Another blue sky day in West Hollywood, but it was unlike any other.
On June 26, one day before the forty-fourth anniversary of the historic Stonewall riots in New York City, queer Americans in the Los Angeles area and across the country celebrated two U.S. Supreme Court rulings that told the world the undeniable fact that we are first-class citizens.
Rev. Neil Thomas, senior pastor at the Metropolitan Community Church in Los Angeles, told L.A. Weekly at the rally, "Within 25 days, we will have marriage equality in California, and DOMA is gone across the country. It's a major victory that will have a wide-sweeping effect."
We actually didn't need nine black-robed justices in Washington D.C. to tell us that we are valid, beautiful, and worthy of equality -- and thousands of queer folks of every age and color showed up in West Hollywood to bear witness to those truths.
But the striking down of the 1996 Defense of Marriage Act (DOMA) and California's Proposition 8 was a king-sized message to those who still cling to the obsolete notion that we are something else.
In West Hollywood, gays, lesbians, bisexuals, transgenders, and our straight allies packed San Vicente Boulevard between Santa Monica and Melrose boulevards as Oscar-winning screenwriter Dustin Lance Black emceed the celebration that was sponsored by Los Angeles-based American Foundation for Equal Rights (AFER), which organized and funded the successful federal lawsuit.
The event featured the plaintiffs -- lesbian couple Sandy Stier and Kris Perry and gay couple Jeff Zarrillo and Paul Katami -- and winning Proposition 8 lawyers Ted Olson and David Boies. Los Angeles Mayor Antonio Villaraigosa and Human Rights Campaign President Chad Griffin, a co-founder of AFER, also spoke to the energized audience.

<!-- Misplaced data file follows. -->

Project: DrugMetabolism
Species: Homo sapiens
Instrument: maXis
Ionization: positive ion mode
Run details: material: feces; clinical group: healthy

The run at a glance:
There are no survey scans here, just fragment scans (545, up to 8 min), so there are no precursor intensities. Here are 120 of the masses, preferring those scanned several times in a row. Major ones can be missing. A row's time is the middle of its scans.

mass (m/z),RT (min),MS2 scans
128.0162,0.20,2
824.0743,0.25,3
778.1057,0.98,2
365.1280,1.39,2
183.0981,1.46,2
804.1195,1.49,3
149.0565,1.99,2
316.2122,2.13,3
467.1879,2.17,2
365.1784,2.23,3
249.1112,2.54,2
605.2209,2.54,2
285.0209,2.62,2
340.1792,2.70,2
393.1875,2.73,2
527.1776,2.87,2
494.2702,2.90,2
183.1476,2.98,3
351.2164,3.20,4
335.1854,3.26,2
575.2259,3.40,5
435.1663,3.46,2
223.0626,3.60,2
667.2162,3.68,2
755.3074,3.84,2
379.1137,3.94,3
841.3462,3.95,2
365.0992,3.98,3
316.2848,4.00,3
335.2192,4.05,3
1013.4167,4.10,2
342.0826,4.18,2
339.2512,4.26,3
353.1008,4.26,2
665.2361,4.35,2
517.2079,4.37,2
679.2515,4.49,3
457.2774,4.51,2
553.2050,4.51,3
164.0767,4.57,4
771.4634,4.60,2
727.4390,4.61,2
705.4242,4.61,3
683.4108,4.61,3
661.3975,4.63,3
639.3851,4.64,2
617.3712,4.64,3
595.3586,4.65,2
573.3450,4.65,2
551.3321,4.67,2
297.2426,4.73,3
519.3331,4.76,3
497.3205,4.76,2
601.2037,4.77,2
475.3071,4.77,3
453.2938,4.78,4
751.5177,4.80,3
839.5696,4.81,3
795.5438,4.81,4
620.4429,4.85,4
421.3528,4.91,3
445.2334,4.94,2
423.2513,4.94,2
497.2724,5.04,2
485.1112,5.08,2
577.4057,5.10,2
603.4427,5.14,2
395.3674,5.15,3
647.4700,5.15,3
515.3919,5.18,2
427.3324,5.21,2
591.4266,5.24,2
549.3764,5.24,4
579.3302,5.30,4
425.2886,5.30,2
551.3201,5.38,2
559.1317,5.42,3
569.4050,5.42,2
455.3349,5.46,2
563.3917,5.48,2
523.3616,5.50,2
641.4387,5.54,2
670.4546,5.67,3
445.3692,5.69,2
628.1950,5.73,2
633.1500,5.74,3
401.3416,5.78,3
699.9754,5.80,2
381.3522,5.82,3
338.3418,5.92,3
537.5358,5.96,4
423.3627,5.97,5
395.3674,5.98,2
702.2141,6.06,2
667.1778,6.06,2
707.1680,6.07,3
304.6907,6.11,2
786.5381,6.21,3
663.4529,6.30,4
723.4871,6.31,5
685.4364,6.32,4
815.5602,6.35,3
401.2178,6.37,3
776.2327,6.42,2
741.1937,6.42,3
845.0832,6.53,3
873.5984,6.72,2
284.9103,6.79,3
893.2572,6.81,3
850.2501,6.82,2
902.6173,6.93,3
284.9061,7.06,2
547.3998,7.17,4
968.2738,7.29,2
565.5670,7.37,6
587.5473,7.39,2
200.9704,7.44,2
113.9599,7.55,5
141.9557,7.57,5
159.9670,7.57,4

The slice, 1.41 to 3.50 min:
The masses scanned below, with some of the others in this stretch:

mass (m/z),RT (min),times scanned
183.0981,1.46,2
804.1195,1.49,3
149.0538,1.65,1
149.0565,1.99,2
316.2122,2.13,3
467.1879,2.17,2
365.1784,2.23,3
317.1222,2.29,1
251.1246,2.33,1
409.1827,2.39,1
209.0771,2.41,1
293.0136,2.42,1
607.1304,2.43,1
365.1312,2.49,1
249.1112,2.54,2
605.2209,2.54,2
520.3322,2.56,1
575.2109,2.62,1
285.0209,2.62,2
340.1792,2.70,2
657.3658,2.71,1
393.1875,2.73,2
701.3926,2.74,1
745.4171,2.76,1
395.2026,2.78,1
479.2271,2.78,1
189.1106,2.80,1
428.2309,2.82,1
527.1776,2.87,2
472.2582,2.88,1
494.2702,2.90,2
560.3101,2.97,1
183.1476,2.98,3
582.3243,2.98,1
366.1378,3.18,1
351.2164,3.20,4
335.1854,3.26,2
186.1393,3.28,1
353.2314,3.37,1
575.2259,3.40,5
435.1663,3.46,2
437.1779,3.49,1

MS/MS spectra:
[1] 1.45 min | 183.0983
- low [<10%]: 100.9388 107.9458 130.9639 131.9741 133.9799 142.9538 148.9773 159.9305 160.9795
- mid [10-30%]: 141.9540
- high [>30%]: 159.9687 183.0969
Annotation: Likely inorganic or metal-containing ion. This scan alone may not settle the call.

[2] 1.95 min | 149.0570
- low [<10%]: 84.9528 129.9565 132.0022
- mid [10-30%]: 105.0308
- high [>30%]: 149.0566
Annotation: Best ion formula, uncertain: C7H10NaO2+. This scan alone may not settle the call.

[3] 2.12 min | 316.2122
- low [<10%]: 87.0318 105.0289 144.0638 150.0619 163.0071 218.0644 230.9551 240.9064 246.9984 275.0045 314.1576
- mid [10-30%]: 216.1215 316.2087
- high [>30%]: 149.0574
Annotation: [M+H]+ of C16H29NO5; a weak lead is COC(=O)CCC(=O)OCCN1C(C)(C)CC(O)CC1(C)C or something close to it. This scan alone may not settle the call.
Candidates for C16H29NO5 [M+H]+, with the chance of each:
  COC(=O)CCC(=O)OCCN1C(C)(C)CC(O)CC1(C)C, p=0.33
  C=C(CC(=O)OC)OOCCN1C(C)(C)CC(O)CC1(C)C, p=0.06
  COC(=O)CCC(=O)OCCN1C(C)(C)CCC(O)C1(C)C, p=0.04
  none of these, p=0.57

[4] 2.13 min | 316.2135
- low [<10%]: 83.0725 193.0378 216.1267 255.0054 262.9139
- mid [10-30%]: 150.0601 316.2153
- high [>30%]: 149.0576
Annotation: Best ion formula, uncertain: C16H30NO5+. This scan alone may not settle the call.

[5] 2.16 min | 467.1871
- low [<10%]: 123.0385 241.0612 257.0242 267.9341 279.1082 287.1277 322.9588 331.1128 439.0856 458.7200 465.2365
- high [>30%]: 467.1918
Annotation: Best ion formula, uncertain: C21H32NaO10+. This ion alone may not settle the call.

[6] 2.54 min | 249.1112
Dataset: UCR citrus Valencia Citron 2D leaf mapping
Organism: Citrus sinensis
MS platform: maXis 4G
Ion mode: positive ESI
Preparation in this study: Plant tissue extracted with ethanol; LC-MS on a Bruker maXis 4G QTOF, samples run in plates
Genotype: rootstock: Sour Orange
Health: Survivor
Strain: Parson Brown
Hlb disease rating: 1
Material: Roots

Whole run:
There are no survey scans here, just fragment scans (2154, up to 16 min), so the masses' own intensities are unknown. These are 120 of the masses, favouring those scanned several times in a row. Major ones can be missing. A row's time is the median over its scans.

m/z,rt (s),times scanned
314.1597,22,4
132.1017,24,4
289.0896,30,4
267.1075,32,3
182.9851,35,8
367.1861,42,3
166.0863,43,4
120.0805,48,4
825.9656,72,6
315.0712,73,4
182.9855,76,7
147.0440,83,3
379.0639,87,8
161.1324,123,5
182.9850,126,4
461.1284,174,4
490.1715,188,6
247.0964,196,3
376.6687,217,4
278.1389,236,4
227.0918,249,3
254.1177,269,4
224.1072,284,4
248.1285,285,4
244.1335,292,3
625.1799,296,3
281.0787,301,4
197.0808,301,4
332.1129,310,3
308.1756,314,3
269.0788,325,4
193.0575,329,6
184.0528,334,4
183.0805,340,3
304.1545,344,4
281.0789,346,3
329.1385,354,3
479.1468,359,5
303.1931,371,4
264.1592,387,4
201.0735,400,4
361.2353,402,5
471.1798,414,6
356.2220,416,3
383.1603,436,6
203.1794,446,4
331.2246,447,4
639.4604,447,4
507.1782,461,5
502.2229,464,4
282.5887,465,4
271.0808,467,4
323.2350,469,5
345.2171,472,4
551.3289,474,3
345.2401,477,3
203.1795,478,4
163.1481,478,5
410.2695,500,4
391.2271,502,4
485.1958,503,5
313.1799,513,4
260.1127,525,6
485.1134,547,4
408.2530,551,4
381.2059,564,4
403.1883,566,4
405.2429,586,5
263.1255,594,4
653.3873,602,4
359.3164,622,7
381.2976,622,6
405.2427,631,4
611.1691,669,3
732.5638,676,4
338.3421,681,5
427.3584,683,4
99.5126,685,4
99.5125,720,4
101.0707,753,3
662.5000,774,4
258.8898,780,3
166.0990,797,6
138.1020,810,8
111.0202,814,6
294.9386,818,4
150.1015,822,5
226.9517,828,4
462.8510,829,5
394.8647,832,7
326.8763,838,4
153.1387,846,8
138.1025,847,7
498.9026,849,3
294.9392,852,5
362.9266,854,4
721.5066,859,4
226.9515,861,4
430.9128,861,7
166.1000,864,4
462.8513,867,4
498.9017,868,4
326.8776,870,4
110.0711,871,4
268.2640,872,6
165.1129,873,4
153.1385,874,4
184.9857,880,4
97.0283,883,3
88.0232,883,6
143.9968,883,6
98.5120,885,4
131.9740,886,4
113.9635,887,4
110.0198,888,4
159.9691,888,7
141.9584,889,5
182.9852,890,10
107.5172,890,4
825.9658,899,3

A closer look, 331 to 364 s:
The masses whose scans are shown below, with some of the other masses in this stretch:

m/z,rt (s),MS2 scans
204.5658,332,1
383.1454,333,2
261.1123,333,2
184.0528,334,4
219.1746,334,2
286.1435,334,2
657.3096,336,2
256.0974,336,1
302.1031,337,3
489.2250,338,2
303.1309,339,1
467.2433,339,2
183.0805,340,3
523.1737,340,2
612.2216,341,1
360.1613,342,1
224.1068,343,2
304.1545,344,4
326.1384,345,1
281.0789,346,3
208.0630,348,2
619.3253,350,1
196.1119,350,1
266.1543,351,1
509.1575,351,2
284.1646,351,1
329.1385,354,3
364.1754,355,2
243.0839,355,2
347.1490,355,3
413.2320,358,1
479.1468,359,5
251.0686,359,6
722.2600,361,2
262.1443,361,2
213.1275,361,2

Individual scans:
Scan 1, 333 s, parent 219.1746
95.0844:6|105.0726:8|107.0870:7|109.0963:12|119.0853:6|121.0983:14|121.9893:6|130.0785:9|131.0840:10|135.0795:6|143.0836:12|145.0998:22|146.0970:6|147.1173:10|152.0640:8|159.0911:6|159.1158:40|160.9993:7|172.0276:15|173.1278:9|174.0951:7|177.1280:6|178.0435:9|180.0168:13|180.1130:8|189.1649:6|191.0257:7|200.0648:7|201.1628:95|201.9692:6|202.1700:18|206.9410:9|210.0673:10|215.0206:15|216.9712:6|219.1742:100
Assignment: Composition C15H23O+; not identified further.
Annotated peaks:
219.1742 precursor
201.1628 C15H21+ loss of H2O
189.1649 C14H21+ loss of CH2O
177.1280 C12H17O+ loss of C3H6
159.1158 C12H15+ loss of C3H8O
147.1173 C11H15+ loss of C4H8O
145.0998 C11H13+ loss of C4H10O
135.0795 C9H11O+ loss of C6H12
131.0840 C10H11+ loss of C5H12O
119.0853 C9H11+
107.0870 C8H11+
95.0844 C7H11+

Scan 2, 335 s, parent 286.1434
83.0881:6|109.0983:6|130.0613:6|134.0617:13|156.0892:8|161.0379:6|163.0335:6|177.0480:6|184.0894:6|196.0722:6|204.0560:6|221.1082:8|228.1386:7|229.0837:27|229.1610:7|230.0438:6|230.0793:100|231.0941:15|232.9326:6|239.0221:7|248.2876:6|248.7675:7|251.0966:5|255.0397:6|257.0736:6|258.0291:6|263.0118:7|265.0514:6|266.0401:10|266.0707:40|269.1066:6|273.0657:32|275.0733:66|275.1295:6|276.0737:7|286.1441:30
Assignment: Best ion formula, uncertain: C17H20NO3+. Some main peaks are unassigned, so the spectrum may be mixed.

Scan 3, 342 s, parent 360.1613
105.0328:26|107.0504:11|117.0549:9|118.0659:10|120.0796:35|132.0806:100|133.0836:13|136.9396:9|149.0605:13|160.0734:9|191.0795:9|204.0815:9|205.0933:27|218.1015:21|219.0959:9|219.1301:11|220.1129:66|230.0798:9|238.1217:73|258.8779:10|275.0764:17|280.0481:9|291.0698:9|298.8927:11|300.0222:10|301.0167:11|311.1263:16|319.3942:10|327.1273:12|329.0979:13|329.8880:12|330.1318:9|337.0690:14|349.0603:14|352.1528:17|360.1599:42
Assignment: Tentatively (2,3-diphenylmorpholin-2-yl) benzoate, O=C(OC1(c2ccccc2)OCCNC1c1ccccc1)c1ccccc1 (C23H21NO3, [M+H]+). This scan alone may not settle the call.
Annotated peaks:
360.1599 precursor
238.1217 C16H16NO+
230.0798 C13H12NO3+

Wednesday night's scene was far different from nearly five years ago when California voters passed a gay marriage ban, Proposition 8, in November 2008. The day after that vote, gay and straight folks packed the street at a West Hollywood rally with an angry tension in the air.
They were all shocked that millions of Californians voted to take away legalized same-sex marriage. That those voters failed to get the message that's no longer up for discussion -- queer folks deserve to be treated equally and with respect.
Before speakers at the rally could finish their remarks in 2008, thousands of people started marching in the streets and headed towards Hollywood. Others went west to the Mormon temple in Westwood -- the Mormon church was a major proponent of Proposition 8. For weeks, there were protests in the streets of Los Angeles and other major cities.
Queer folks and their straight allies -- friends, parents, and family -- were saying loudly and clearly that things like Proposition 8 would not be tolerated anymore.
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By June 26, 2013, that vocal and visible outrage paid off.
Like the old saying goes, We're here, we're queer, get used to it. We're not being obnoxious or provocative. We're just speaking a stone-cold truth. It's up to other people to get on the right side of history, to tap into their humanity.
Read other L.A. Weekly coverage: "Prop. 8 Dismissed by U.S. Supreme Court: Gay Marriage to Return to California" and "U.S. Supreme Court Strikes Down DOMA."